Shark Tank: Who STILL says IT guys get special treatment?

It's 1990, and this postal worker pilot fish is having trouble with the huge new hard drive on the server he maintains.

"The first big SCSI hard drives were coming out -- they were still only 600MB -- and I would lose the server drive periodically," fish says. "I finally started tying it to the temperature of the computer room where the server was located, because it always felt a little warmer than normal when the crash would occur."

But when fish reports his suspicions, the facility's maintenance manager isn't buying. That room is air conditioned, and the thermostat is at 70, he tells fish. It's not our problem.

"So I had to take matters into my own hands," says fish. "I bought a thermometer and put it on the wall next to the server, and charted the temperature every couple of hours. Sure enough, when the temp in the room went to 73 degrees or above, the hard disk would crash."

Fish tracks the temperature through several more failures, and then goes back to the maintenance manager with his evidence.

"He still wouldn't believe me," says fish. "The room was kept about 70 degrees most of the time, it was never supposed to get warmer than 70, and they had just put in the air conditioning for the room and had spent a lot of money in the process."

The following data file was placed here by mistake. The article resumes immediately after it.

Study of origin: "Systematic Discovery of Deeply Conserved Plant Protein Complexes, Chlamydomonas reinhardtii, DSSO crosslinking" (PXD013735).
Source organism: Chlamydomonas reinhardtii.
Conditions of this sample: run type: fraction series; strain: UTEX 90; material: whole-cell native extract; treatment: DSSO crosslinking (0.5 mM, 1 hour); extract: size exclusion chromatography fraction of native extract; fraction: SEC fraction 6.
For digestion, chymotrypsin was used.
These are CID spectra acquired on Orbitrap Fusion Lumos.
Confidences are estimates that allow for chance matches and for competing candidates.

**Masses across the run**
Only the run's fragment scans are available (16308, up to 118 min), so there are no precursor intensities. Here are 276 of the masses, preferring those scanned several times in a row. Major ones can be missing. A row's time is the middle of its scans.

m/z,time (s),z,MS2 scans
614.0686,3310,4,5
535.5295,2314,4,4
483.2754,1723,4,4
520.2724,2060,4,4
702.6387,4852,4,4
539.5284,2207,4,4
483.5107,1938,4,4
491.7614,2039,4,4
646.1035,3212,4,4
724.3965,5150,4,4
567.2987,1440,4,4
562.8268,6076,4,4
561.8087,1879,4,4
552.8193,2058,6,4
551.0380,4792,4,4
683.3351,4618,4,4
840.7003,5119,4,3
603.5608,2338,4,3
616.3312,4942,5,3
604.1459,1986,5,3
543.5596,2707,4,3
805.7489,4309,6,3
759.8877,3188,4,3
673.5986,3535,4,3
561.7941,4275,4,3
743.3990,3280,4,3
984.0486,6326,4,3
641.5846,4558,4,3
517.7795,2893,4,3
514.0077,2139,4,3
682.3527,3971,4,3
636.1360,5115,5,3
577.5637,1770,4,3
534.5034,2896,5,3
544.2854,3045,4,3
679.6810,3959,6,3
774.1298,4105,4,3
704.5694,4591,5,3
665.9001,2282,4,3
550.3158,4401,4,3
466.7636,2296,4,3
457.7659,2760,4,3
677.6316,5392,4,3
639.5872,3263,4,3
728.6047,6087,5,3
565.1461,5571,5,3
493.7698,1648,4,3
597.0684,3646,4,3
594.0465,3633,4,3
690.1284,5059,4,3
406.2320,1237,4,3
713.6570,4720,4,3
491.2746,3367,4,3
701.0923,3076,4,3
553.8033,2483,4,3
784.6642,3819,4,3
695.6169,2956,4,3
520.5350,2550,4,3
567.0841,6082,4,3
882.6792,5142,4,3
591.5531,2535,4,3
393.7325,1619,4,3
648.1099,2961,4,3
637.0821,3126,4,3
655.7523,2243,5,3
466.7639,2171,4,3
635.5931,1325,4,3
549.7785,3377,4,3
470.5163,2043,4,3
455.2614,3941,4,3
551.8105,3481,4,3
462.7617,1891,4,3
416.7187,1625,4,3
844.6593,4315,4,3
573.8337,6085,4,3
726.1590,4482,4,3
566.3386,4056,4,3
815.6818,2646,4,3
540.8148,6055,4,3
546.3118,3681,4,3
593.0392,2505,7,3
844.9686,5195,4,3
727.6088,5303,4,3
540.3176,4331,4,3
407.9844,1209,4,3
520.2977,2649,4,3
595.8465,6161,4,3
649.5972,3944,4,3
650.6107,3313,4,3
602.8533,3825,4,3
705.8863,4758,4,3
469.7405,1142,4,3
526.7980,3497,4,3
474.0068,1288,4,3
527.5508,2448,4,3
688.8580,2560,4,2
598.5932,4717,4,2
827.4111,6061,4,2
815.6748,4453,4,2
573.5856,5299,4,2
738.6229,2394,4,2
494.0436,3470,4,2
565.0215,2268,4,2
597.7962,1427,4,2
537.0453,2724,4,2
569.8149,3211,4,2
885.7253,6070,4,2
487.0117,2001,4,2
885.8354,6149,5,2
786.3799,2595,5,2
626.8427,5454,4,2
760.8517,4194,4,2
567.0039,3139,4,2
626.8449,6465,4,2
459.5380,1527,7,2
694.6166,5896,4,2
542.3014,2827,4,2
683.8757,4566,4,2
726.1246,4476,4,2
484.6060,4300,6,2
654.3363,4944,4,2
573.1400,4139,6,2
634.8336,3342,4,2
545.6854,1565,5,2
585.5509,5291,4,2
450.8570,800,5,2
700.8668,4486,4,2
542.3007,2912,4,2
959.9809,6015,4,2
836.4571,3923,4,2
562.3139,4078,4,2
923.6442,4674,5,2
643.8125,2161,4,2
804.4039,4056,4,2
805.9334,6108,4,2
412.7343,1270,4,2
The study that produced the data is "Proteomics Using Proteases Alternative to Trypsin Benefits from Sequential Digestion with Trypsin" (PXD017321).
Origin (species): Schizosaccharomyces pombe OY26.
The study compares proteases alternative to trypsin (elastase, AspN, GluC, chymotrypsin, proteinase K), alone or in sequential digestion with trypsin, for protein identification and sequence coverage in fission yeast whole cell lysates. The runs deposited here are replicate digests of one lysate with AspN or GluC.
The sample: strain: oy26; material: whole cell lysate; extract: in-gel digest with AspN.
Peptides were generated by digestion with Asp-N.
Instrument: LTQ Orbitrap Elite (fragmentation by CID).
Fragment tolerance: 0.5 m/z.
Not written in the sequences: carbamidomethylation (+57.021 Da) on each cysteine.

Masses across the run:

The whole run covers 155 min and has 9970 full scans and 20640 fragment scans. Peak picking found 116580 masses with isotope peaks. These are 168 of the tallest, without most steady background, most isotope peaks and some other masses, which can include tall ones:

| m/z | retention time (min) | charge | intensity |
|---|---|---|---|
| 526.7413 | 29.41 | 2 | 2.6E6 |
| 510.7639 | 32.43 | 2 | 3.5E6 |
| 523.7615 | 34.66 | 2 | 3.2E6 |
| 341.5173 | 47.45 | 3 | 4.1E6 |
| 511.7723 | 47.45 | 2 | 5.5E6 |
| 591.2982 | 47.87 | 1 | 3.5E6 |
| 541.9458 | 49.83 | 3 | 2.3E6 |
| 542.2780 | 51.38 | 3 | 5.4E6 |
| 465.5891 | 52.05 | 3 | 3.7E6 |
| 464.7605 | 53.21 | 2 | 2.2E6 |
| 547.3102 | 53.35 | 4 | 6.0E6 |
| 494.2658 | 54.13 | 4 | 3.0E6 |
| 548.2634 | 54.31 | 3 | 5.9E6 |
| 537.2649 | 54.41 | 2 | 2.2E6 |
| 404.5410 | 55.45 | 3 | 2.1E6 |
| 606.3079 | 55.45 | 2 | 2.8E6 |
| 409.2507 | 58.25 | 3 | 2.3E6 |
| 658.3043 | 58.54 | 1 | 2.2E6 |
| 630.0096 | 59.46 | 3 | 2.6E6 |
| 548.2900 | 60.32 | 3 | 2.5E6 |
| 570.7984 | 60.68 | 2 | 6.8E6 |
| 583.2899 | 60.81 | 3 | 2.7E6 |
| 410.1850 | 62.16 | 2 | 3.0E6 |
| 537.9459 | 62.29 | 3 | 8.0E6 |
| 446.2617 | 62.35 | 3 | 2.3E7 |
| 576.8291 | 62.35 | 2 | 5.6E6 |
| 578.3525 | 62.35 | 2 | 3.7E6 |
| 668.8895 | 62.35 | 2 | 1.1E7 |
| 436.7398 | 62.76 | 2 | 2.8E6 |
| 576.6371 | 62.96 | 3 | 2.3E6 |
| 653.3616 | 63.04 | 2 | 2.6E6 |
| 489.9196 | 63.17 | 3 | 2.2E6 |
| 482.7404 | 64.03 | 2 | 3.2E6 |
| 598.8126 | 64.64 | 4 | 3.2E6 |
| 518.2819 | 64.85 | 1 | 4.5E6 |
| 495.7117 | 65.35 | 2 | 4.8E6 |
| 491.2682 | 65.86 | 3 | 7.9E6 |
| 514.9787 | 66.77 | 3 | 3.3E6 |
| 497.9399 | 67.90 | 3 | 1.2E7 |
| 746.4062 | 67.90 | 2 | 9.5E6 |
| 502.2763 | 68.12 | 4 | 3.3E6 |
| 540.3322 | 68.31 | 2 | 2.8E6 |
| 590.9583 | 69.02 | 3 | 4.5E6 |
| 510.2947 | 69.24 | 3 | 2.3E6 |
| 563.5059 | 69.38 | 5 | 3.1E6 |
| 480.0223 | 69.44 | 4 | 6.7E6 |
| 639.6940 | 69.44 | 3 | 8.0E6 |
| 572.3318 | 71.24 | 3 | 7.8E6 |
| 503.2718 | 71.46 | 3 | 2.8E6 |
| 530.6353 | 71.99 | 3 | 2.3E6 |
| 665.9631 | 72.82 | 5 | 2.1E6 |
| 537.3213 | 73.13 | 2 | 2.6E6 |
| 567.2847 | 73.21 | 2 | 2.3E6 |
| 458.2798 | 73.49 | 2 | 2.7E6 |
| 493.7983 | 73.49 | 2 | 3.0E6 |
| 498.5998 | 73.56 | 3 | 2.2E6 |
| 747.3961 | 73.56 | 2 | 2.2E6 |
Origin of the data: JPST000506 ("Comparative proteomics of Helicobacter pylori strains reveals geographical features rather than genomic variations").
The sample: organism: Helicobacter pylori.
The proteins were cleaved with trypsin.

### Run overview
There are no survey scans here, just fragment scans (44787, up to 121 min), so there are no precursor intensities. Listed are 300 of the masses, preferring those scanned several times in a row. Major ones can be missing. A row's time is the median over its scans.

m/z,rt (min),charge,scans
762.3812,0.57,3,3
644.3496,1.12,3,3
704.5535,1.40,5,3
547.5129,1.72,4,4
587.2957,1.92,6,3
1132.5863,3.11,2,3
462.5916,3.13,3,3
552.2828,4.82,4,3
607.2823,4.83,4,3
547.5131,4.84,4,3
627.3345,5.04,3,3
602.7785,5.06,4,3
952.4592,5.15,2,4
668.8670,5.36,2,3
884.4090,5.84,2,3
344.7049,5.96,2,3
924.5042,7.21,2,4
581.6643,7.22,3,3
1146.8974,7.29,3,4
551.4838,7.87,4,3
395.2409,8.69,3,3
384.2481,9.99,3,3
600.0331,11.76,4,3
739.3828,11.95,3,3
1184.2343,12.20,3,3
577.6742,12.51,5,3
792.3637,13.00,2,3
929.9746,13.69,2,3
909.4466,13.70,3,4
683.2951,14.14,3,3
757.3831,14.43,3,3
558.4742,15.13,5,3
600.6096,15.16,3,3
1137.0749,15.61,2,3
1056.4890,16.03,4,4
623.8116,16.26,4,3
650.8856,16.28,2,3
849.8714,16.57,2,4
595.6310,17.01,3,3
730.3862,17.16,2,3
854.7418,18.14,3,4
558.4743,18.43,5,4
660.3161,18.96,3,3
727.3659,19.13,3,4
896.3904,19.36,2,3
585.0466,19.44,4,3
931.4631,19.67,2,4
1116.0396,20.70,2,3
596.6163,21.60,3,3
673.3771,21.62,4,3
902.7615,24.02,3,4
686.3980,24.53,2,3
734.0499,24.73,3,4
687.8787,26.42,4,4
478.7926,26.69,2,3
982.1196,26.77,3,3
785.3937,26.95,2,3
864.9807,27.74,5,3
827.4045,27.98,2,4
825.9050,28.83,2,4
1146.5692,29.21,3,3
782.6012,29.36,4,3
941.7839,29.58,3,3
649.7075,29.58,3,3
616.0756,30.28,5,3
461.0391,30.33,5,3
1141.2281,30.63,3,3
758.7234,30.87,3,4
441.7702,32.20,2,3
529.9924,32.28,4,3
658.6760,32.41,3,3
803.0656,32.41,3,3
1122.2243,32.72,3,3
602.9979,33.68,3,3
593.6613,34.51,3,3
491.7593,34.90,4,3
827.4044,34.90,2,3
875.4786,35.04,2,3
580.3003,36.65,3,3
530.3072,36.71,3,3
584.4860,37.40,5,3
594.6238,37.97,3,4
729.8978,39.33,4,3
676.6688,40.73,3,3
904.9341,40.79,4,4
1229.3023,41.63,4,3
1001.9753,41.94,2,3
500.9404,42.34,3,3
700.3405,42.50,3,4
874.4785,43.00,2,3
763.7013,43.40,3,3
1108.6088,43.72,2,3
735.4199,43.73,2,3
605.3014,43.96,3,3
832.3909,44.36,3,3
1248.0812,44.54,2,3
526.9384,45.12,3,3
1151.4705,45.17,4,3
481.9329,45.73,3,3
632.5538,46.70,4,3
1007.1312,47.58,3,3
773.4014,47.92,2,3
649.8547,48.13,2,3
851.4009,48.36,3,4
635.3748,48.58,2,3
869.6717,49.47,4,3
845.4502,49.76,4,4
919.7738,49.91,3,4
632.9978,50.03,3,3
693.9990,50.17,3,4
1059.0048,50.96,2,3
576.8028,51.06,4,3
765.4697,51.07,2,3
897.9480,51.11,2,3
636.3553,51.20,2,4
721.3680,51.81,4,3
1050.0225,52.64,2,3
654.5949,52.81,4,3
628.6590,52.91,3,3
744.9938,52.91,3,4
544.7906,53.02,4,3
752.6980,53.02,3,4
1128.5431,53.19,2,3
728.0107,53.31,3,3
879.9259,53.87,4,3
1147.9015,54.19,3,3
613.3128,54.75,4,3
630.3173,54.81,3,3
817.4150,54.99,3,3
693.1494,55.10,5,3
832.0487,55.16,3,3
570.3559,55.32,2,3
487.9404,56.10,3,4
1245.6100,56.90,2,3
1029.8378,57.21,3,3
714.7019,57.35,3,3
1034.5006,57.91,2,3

But the next time the temperature begins to rise, fish gets an idea. He watches it climb from 70 to 71 to 72, then runs out to grab the maintenance manager and bring him to the computer room.

"We watched the temp go to 73, and about a minute later, sure enough, the drive crashed," says fish.

"The maintenance manager shrugged, said it must be a hardware problem -- and left.

"I bought a floor fan and pointed it at my server," sighs fish, "and kept it just barely cool enough for another year or so until we upgraded the server and got rid of the drives."

Copyright © 2002 IDG Communications, Inc.

7 inconvenient truths about the hybrid work trend
Shop Tech Products at Amazon